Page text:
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High crop prices give farmers opportunity to invest in new equipment


Roger Meissen
Senior Information Specialist
University of Missouri Cooperative Media Group
Phone: 573-884-8696

Published: Monday, Nov. 15, 2010

Story source:

Brent Carpenter, 573-882-6121

MEXICO, Mo. – Joe Spatafora is in the market for a new set of wheels of the shiny, green variety.

As Spatafora checked out a new John Deere combine in the Sydenstricker Implement lot in Mexico, Mo., he said the high market prices and yields of the past few years are the boost he needed to invest.

“This year and the last three years have been really good to the farmers in our area,” he said. “We’ve had good crops, timely rain and prices have been pretty good, too. If you don’t reinvest in your machines when you can, you’ll fall behind.”

Spatafora is not alone.

With corn and soybean prices more than 60 percent higher than in June, many Missouri farmers are experiencing a similar situation. Farmers around the country are using this good fortune to invest in much-needed upgrades and machinery.

The Association of Equipment Manufacturers reports that October 2010 combine sales rose 24.2 percent from October 2009. Overall farm tractor sales for 2010 are up more than 5,000 from the previous year. Larger and more expensive four-wheel-drive tractors – used almost exclusively in agriculture production – have seen a 26.9 percent increase for the year to date.

“The ag economy is strong right now compared to the general economy, and that breeds new investment,” said Brent Carpenter, an analyst with the Food and Agricultural Policy Research Institute at the University of Missouri. “Farmers are replacing and buying new and larger equipment, which is showing up not only in strong sales for larger tractors, combines and pickups but also grain bins and computers.”

Equipment manufacturers are feeling this increase in demand. Deere and Company – the largest worldwide manufacturer of farm equipment – has seen its stock surge. Its third-quarter earnings rose 47 percent – an almost $400 million rise in profits from the previous year.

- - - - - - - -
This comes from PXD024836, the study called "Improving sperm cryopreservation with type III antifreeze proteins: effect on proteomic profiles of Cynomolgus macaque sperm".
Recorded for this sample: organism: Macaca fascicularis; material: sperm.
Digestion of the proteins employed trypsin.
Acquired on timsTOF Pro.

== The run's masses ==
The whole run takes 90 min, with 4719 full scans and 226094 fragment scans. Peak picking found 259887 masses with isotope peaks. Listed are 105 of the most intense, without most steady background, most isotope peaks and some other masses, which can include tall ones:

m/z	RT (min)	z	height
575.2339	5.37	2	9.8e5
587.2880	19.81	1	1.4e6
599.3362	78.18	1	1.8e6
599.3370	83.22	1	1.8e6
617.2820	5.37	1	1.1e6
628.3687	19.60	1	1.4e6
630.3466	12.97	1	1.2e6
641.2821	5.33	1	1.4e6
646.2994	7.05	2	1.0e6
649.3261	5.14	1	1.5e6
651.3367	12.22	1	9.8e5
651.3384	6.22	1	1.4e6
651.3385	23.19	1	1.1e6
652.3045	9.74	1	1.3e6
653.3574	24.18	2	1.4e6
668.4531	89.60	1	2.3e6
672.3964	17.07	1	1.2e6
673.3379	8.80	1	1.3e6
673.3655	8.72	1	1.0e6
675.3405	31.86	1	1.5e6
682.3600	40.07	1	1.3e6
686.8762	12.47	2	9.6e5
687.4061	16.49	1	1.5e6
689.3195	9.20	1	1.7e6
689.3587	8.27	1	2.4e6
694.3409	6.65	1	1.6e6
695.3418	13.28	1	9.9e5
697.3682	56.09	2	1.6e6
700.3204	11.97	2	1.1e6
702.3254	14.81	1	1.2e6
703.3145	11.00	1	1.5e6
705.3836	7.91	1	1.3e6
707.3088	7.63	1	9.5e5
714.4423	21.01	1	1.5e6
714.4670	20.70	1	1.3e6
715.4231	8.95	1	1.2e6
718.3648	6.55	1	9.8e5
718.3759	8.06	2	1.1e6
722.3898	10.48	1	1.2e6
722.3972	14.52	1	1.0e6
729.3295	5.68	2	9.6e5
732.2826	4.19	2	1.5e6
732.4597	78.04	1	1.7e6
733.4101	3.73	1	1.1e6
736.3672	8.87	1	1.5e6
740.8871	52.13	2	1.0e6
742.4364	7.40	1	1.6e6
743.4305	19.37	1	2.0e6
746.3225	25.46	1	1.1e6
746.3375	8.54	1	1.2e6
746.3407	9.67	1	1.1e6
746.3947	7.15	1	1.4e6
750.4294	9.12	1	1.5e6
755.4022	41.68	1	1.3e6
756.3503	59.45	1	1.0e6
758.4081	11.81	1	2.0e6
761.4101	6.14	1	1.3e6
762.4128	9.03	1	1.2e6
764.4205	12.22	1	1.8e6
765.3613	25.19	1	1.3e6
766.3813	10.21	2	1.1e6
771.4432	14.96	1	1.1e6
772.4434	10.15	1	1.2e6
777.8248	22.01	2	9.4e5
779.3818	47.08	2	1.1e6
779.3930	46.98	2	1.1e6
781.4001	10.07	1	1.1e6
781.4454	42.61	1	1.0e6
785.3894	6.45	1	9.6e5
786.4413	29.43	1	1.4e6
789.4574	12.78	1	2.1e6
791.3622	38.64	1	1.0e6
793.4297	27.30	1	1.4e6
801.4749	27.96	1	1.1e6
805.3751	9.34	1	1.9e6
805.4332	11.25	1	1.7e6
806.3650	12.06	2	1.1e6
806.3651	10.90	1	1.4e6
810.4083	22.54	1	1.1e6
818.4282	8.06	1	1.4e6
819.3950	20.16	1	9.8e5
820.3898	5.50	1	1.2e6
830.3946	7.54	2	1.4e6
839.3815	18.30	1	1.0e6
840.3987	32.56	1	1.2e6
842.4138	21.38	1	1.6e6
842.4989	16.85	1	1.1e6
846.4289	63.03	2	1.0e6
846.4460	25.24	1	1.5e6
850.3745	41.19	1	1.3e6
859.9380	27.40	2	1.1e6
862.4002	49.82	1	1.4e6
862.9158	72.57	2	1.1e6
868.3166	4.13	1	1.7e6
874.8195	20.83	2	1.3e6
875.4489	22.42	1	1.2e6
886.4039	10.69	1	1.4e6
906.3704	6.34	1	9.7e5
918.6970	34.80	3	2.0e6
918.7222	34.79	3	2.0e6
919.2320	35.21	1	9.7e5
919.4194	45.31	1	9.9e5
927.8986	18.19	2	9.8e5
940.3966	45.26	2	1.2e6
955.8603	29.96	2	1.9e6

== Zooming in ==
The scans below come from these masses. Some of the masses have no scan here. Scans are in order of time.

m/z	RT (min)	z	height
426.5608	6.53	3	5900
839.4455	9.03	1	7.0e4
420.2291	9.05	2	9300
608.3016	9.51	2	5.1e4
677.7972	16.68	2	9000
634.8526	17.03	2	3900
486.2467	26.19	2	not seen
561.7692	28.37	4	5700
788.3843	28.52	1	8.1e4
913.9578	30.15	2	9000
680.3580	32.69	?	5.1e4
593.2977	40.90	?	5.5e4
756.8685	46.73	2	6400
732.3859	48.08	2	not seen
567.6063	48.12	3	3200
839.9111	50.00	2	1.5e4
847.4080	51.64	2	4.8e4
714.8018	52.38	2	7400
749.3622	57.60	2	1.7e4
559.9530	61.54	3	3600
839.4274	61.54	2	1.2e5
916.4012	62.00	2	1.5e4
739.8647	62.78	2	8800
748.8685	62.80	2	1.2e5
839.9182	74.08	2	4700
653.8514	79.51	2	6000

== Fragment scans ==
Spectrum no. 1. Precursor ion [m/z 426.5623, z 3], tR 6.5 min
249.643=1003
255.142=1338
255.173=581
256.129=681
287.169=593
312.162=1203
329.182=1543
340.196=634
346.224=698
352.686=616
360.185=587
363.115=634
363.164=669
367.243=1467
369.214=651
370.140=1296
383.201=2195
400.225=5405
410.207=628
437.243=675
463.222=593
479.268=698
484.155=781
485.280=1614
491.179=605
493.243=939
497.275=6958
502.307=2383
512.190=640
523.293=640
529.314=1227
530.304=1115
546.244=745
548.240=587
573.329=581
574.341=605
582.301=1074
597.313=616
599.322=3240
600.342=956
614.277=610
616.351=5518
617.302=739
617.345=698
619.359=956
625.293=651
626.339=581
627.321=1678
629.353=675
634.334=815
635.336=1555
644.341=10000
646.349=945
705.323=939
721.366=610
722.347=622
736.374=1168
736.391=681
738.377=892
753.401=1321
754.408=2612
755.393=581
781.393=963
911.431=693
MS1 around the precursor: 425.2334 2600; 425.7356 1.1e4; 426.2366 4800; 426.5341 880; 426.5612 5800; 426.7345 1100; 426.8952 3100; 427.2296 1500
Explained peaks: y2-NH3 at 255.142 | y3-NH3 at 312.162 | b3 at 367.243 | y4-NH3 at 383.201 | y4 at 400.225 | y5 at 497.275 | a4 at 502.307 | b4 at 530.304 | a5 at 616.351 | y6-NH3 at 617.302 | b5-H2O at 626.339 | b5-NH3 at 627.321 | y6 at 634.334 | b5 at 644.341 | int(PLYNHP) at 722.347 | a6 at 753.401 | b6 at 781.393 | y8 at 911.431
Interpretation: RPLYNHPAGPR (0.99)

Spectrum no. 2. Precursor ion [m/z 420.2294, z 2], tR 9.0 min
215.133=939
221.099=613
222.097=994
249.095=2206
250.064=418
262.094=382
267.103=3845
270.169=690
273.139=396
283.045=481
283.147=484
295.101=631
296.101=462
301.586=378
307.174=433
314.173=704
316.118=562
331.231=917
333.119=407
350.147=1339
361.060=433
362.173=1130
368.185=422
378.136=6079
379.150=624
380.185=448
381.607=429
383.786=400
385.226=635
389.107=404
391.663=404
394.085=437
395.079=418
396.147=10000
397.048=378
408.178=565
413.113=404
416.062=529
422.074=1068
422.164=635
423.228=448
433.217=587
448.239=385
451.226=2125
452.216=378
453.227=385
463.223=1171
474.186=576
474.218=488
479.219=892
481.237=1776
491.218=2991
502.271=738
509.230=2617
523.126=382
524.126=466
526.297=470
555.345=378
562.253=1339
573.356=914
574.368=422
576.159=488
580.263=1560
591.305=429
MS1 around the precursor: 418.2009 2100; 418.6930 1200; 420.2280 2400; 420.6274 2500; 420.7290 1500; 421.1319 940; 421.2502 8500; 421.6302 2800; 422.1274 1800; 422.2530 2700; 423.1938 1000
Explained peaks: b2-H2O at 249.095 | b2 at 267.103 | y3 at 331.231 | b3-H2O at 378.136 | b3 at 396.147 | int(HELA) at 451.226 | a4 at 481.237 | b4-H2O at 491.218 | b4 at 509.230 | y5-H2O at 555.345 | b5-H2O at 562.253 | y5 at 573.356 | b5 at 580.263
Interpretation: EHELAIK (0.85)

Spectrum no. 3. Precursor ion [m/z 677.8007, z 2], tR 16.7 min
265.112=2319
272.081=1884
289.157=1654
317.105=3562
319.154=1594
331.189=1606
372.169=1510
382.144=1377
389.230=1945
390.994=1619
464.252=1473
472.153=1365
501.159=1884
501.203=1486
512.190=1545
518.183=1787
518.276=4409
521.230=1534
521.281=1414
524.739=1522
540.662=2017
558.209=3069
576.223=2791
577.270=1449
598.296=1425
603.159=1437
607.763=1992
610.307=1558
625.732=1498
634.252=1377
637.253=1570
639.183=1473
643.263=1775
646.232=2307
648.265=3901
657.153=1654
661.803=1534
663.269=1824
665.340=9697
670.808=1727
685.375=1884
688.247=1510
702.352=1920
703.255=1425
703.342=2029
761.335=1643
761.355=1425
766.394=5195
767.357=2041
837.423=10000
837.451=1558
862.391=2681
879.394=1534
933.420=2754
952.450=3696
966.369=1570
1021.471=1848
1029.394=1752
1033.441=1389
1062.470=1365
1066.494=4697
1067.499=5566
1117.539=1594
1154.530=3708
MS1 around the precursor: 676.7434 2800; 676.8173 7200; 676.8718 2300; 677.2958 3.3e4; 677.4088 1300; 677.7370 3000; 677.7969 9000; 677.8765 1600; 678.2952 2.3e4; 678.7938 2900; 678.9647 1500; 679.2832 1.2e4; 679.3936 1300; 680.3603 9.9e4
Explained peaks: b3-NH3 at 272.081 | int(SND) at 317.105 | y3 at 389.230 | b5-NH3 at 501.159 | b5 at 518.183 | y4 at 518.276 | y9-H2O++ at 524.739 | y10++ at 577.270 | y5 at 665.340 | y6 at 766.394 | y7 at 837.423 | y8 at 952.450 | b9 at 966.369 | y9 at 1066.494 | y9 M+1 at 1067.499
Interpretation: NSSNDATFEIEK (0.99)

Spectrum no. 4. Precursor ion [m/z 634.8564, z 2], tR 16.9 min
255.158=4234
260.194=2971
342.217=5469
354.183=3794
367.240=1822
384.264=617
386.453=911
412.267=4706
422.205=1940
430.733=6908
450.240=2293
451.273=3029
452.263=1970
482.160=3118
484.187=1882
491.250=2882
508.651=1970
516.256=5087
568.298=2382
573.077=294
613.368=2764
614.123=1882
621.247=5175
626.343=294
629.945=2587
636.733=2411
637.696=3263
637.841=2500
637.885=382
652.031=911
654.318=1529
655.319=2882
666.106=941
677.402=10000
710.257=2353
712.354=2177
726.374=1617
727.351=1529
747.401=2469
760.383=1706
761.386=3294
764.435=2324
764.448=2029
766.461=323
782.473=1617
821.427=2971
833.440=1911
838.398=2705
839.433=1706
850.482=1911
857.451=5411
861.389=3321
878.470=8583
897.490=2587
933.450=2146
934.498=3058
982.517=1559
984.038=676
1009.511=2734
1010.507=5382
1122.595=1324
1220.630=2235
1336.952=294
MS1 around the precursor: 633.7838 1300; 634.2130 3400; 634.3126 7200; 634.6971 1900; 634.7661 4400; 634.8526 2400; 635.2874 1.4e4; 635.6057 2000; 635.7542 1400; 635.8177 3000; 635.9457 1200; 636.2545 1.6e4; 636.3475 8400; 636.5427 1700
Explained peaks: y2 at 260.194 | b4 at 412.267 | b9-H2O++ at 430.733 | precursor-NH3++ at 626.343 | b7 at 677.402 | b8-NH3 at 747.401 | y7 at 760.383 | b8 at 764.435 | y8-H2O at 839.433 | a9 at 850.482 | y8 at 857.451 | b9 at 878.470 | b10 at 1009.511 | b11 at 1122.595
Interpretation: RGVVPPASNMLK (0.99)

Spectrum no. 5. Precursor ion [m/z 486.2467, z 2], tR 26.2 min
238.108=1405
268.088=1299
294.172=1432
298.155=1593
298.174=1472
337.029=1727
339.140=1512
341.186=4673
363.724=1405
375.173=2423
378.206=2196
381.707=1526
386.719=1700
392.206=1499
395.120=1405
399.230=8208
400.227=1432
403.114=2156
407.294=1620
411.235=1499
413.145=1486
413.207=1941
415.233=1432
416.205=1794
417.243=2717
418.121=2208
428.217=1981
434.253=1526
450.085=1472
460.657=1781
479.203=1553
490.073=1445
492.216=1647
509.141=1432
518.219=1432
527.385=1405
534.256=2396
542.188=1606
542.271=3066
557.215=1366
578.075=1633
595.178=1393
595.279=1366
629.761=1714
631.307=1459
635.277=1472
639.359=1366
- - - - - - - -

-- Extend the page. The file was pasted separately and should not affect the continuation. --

While local implement dealers are seeing strong sales to farmers, consumer sales slumped slightly this year.

“We feel the bad economy in our lawnmowers and small tractors, but the agriculture sales have helped us overcome that,” said Alan Utterback, a salesman for Sydentstricker Implement. “We’ve had some farmers come back who we’ve not seen in the past few years, and the combination of a few good years and low interest has allowed them to reinvest.”

Low interest rates help many find the nearly $500,000 needed for a new combine and corn header combination.

“Those rates are just another incentive for farmers to be investing and making big purchases of fixed assets,” Carpenter said.

Technological advancements contained in new combines and tractors bring the added benefit of less grain lost at harvest and fewer trips across the field.

“Buying equipment is investing in your future,” Spatafora said. “The main thing is the cost per acre. A new machine very well can be cheaper than a 10-year-old machine when you figure in repairs, upkeep and improved productivity.”

While Spatafora and others will be driving new combines next year at harvest, this upswing in the agricultural economy likely won’t hold forever. “Stronger prices usually develop quickly into higher costs, and these very strong net returns for farmers right now will get thinner,” Carpenter said. “Right now is boom time, but that doesn’t mean we’ll maintain this strength indefinitely.”